AdBlock Plus Throws Brand-Content Publishers A Big Curve

Many of you are aware of AdBlock Plus (you might have it on your browser now) that prevents ads from appearing on Web surfers’ pages.

It’s killing (or severely damaging) many websites that rely on pay-per-click revenue to survive.

A potentially unknown problem for newspapers, magazines, websites and other purveyors of brand content, sponsored content and native advertising is that AdBlock Plus apparently recognizes this content as advertising and blocks the text of these articles (not just banners or other graphics).

After three of my clients (major newspapers) sent me links to the native ads I’ve written for them (posted on their websites after running in print), but I found no content on the page when I arrived. The first time this happened, it took me a while to realize that the content was being blocked by ABP. When I turned off the ABP on that page, my article appeared.

Unless brand-content providers can figure out a way to separate their text from (imbedded?) ads, or determine if ABP is blocking articles with the word “sponsored” or “brand content” somewhere on the page, this will be a problem for publishers – especially if advertisers go to see their content and then…don’t see it!

The Folks at ABP Don’t Like Native Advertising

Native Schmative: They’re Still Ads – Not all of them, Ben Williams (of ABP). You need to update that headline. Or change it to “Sponsored Schmonsored.”

ABP Forum Discussion: Defining Acceptable Native Ads – This is a bit more promising.

Ad Blocking Posing a Growing Challenge to Media Companies – More positive Ben Williams comments.

NOTE TO AdBlock Plus…

I understand your desire to help consumers avoid ads, especially when so many are misleading, sexual or visually distracting to someone trying to read content (animated).

However, some brand content is very helpful for the public, who only get access to that information because an expert shared the research or date or news by buying an ad on a website that had limited editorial space.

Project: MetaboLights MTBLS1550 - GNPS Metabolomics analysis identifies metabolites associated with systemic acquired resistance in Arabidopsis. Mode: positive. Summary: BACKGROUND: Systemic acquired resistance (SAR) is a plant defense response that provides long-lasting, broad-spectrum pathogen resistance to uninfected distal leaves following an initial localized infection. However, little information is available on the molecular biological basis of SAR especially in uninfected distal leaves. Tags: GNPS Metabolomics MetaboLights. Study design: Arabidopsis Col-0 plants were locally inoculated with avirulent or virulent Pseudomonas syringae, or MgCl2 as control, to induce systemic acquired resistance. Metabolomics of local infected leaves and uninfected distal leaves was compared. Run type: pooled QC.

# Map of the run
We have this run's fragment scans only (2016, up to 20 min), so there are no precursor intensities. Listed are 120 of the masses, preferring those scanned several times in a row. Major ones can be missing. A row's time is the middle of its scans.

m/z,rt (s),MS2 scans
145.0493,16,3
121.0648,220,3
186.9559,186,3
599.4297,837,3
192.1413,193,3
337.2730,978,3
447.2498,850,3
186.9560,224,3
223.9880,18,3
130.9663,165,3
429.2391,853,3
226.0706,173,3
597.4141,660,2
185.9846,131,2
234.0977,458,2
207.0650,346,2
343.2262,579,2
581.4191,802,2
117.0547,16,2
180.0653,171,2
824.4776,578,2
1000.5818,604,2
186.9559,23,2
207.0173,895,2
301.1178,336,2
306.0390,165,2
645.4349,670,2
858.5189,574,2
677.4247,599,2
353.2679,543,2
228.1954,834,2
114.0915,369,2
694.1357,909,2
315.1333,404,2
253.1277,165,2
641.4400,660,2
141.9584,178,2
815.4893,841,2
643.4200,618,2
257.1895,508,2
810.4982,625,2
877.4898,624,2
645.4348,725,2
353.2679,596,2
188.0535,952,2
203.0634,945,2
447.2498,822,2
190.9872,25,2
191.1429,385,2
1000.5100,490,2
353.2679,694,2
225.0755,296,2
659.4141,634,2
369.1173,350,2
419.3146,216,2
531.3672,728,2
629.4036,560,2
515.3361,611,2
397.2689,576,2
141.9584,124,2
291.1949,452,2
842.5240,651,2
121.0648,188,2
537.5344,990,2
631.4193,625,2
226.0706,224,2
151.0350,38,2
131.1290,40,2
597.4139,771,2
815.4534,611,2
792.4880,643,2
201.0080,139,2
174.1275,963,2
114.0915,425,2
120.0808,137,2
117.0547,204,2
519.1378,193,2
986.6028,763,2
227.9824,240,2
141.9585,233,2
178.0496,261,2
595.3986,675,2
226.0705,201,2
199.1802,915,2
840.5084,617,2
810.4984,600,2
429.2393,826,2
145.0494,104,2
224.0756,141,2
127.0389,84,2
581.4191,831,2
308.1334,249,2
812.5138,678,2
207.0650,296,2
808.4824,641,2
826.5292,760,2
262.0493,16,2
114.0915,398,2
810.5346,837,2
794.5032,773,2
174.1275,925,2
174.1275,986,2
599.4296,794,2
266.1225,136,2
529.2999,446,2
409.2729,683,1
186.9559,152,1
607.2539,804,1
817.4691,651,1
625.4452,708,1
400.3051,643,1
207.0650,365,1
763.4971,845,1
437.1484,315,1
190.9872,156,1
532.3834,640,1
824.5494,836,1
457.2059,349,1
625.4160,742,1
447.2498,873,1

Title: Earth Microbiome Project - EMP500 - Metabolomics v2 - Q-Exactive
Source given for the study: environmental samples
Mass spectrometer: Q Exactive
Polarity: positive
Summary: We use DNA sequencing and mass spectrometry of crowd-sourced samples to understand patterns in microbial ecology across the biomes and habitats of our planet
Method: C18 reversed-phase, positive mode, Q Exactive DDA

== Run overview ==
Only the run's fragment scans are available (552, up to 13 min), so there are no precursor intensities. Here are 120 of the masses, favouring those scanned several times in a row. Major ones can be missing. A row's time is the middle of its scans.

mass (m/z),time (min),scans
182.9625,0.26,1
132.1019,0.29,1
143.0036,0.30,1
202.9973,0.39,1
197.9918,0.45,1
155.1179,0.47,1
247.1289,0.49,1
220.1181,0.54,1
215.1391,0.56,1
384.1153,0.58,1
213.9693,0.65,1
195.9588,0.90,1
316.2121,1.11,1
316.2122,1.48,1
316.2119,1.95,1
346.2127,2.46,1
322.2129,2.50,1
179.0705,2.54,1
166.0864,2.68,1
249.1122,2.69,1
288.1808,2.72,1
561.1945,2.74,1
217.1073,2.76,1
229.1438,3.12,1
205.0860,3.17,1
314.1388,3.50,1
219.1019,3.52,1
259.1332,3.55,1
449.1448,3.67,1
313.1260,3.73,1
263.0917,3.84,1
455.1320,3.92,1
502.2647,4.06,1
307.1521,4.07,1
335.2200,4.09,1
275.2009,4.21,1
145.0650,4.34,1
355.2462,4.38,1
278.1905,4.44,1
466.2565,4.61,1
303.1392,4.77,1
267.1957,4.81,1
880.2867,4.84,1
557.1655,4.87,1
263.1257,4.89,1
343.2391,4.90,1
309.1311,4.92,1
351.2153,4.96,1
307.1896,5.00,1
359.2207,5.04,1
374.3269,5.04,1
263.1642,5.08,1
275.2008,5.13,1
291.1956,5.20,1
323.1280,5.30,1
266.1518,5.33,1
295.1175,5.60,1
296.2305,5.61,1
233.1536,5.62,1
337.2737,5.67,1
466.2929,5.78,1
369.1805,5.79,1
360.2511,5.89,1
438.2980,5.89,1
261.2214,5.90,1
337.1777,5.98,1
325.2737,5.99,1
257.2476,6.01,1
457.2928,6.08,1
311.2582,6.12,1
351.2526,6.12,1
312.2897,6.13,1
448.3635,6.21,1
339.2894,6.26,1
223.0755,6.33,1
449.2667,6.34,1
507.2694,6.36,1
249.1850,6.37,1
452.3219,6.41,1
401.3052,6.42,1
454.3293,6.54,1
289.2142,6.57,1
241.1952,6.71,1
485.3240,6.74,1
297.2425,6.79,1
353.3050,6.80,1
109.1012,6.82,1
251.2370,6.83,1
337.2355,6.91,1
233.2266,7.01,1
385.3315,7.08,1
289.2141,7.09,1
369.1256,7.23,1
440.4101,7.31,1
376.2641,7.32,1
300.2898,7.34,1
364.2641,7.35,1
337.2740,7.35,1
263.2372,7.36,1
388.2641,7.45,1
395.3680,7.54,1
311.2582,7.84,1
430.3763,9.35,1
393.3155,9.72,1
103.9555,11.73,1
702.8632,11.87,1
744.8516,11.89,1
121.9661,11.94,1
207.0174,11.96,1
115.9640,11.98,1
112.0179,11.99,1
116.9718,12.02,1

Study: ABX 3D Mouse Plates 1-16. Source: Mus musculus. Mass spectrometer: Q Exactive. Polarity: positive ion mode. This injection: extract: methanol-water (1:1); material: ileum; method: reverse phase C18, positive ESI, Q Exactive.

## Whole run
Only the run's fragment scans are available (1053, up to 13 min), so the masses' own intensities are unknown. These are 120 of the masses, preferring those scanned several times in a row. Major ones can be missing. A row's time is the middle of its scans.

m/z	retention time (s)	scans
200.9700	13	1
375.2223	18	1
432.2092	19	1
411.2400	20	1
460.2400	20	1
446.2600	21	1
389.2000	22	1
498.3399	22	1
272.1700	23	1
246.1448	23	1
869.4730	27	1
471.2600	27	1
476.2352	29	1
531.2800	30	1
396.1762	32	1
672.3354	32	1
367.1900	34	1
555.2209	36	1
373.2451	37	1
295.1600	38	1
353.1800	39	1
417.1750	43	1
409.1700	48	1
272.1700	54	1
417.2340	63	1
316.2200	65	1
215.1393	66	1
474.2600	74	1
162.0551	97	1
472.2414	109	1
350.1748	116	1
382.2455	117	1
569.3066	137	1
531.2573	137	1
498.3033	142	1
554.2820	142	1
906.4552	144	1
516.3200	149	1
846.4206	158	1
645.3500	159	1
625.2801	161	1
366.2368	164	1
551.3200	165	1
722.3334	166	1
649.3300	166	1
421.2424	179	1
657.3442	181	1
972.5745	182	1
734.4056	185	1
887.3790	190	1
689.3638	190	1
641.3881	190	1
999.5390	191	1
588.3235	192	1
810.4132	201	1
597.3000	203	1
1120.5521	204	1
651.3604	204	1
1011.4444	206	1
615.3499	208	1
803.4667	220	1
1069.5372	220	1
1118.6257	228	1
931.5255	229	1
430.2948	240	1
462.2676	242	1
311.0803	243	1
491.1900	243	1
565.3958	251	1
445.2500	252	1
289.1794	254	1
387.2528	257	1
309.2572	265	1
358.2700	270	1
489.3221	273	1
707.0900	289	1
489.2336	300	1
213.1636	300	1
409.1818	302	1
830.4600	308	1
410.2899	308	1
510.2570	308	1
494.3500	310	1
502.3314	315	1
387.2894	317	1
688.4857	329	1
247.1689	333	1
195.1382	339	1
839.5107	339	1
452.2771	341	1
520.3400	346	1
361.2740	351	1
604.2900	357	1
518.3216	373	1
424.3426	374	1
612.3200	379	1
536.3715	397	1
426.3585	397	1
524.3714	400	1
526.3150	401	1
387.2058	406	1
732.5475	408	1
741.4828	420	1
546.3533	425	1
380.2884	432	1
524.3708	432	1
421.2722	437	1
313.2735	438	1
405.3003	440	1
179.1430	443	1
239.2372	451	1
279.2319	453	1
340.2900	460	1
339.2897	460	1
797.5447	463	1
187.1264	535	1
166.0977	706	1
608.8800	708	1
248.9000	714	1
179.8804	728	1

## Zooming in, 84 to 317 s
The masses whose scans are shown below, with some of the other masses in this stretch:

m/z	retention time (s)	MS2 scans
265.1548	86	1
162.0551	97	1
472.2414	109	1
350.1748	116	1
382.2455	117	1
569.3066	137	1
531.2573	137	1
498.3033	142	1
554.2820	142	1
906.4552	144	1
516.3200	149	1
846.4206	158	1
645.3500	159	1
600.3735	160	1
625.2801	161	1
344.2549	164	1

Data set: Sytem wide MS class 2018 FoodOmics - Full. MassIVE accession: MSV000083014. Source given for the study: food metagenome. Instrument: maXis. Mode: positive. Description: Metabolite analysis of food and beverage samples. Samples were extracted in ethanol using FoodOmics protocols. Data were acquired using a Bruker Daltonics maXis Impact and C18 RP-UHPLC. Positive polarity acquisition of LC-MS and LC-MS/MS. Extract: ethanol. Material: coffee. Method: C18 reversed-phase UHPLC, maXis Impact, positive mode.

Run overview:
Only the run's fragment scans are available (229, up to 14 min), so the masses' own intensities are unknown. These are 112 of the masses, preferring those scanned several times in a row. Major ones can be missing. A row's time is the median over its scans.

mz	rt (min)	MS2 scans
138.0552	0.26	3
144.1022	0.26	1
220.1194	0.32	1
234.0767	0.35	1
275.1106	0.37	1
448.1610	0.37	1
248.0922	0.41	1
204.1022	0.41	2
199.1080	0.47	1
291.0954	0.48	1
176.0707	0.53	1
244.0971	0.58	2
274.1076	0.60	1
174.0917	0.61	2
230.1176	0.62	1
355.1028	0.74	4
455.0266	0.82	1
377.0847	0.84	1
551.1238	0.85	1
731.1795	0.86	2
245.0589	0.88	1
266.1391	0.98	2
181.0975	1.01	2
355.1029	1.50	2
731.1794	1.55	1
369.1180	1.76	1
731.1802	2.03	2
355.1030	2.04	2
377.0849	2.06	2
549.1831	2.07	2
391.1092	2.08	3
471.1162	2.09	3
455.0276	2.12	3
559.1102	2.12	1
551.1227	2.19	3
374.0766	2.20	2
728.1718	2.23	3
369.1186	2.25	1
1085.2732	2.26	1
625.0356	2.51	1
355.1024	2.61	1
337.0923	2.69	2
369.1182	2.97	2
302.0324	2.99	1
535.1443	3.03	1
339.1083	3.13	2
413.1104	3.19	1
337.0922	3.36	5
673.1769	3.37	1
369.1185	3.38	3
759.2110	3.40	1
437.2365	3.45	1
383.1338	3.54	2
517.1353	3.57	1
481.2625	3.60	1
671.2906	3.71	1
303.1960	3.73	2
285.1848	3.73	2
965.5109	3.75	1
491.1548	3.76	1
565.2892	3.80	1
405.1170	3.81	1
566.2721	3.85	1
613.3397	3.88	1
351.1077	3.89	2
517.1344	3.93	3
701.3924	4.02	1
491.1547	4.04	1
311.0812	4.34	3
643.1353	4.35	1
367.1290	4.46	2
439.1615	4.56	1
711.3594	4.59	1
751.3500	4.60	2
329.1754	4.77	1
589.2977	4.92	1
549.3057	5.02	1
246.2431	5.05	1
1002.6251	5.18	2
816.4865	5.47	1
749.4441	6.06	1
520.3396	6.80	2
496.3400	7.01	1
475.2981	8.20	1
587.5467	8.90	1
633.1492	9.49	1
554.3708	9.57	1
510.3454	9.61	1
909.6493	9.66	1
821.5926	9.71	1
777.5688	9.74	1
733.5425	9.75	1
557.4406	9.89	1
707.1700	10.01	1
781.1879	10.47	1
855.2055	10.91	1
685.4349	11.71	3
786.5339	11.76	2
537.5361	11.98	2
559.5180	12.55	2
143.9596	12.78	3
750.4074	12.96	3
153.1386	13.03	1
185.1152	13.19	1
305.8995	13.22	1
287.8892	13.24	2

Here’s an example of how ABP can hurt unintentionally hurt the public. I wrote an article with a respected preventive cardiologist alerting the public to a variety of surprising heart-disease facts. The article dropped the bombshell that not only does dietary cholesterol NOT contribute to heart disease, but the common eating methods used to avoid cholesterol actually contribute to increased risk of heart disease.

The article discussed the topic, not the doctor who paid for the article. The articles in the series sponsored by this cardiologist cite a number of reputable sources, including the American Heart Association and the FH Foundation. (Note that the above link goes to the doctor’s website – the original native ad is no longer online).

If ABP blocks this type of content because it’s “native” or “sponsored,” it prevents the public from getting this valuable information. Fortunately, based on two of the articles linked above, it looks like ABP is working to address this. However, until that time, legit publishers need to figure out a workaround (which means non-legit publishers will use it – aarrgghh!).

Why Can’t We All Just Get Along?

Hopefully, publishers and the folks at ABP can figure a work around to allow legitimate native advertising (governed by FTC guidelines) to get past ABP filters, without subjecting consumers to endless, 10 Ways to Lose Weight Without Doing Anything But Using This Diet Pill sponsored “articles.”

It looks like ABP is sincerely working on this – anyone have any updates on their efforts, or any suggestions for them? Hopefully, as businesses go after fake news sites with blocking tools, they don’t block sites like The Onion or Washington Weak.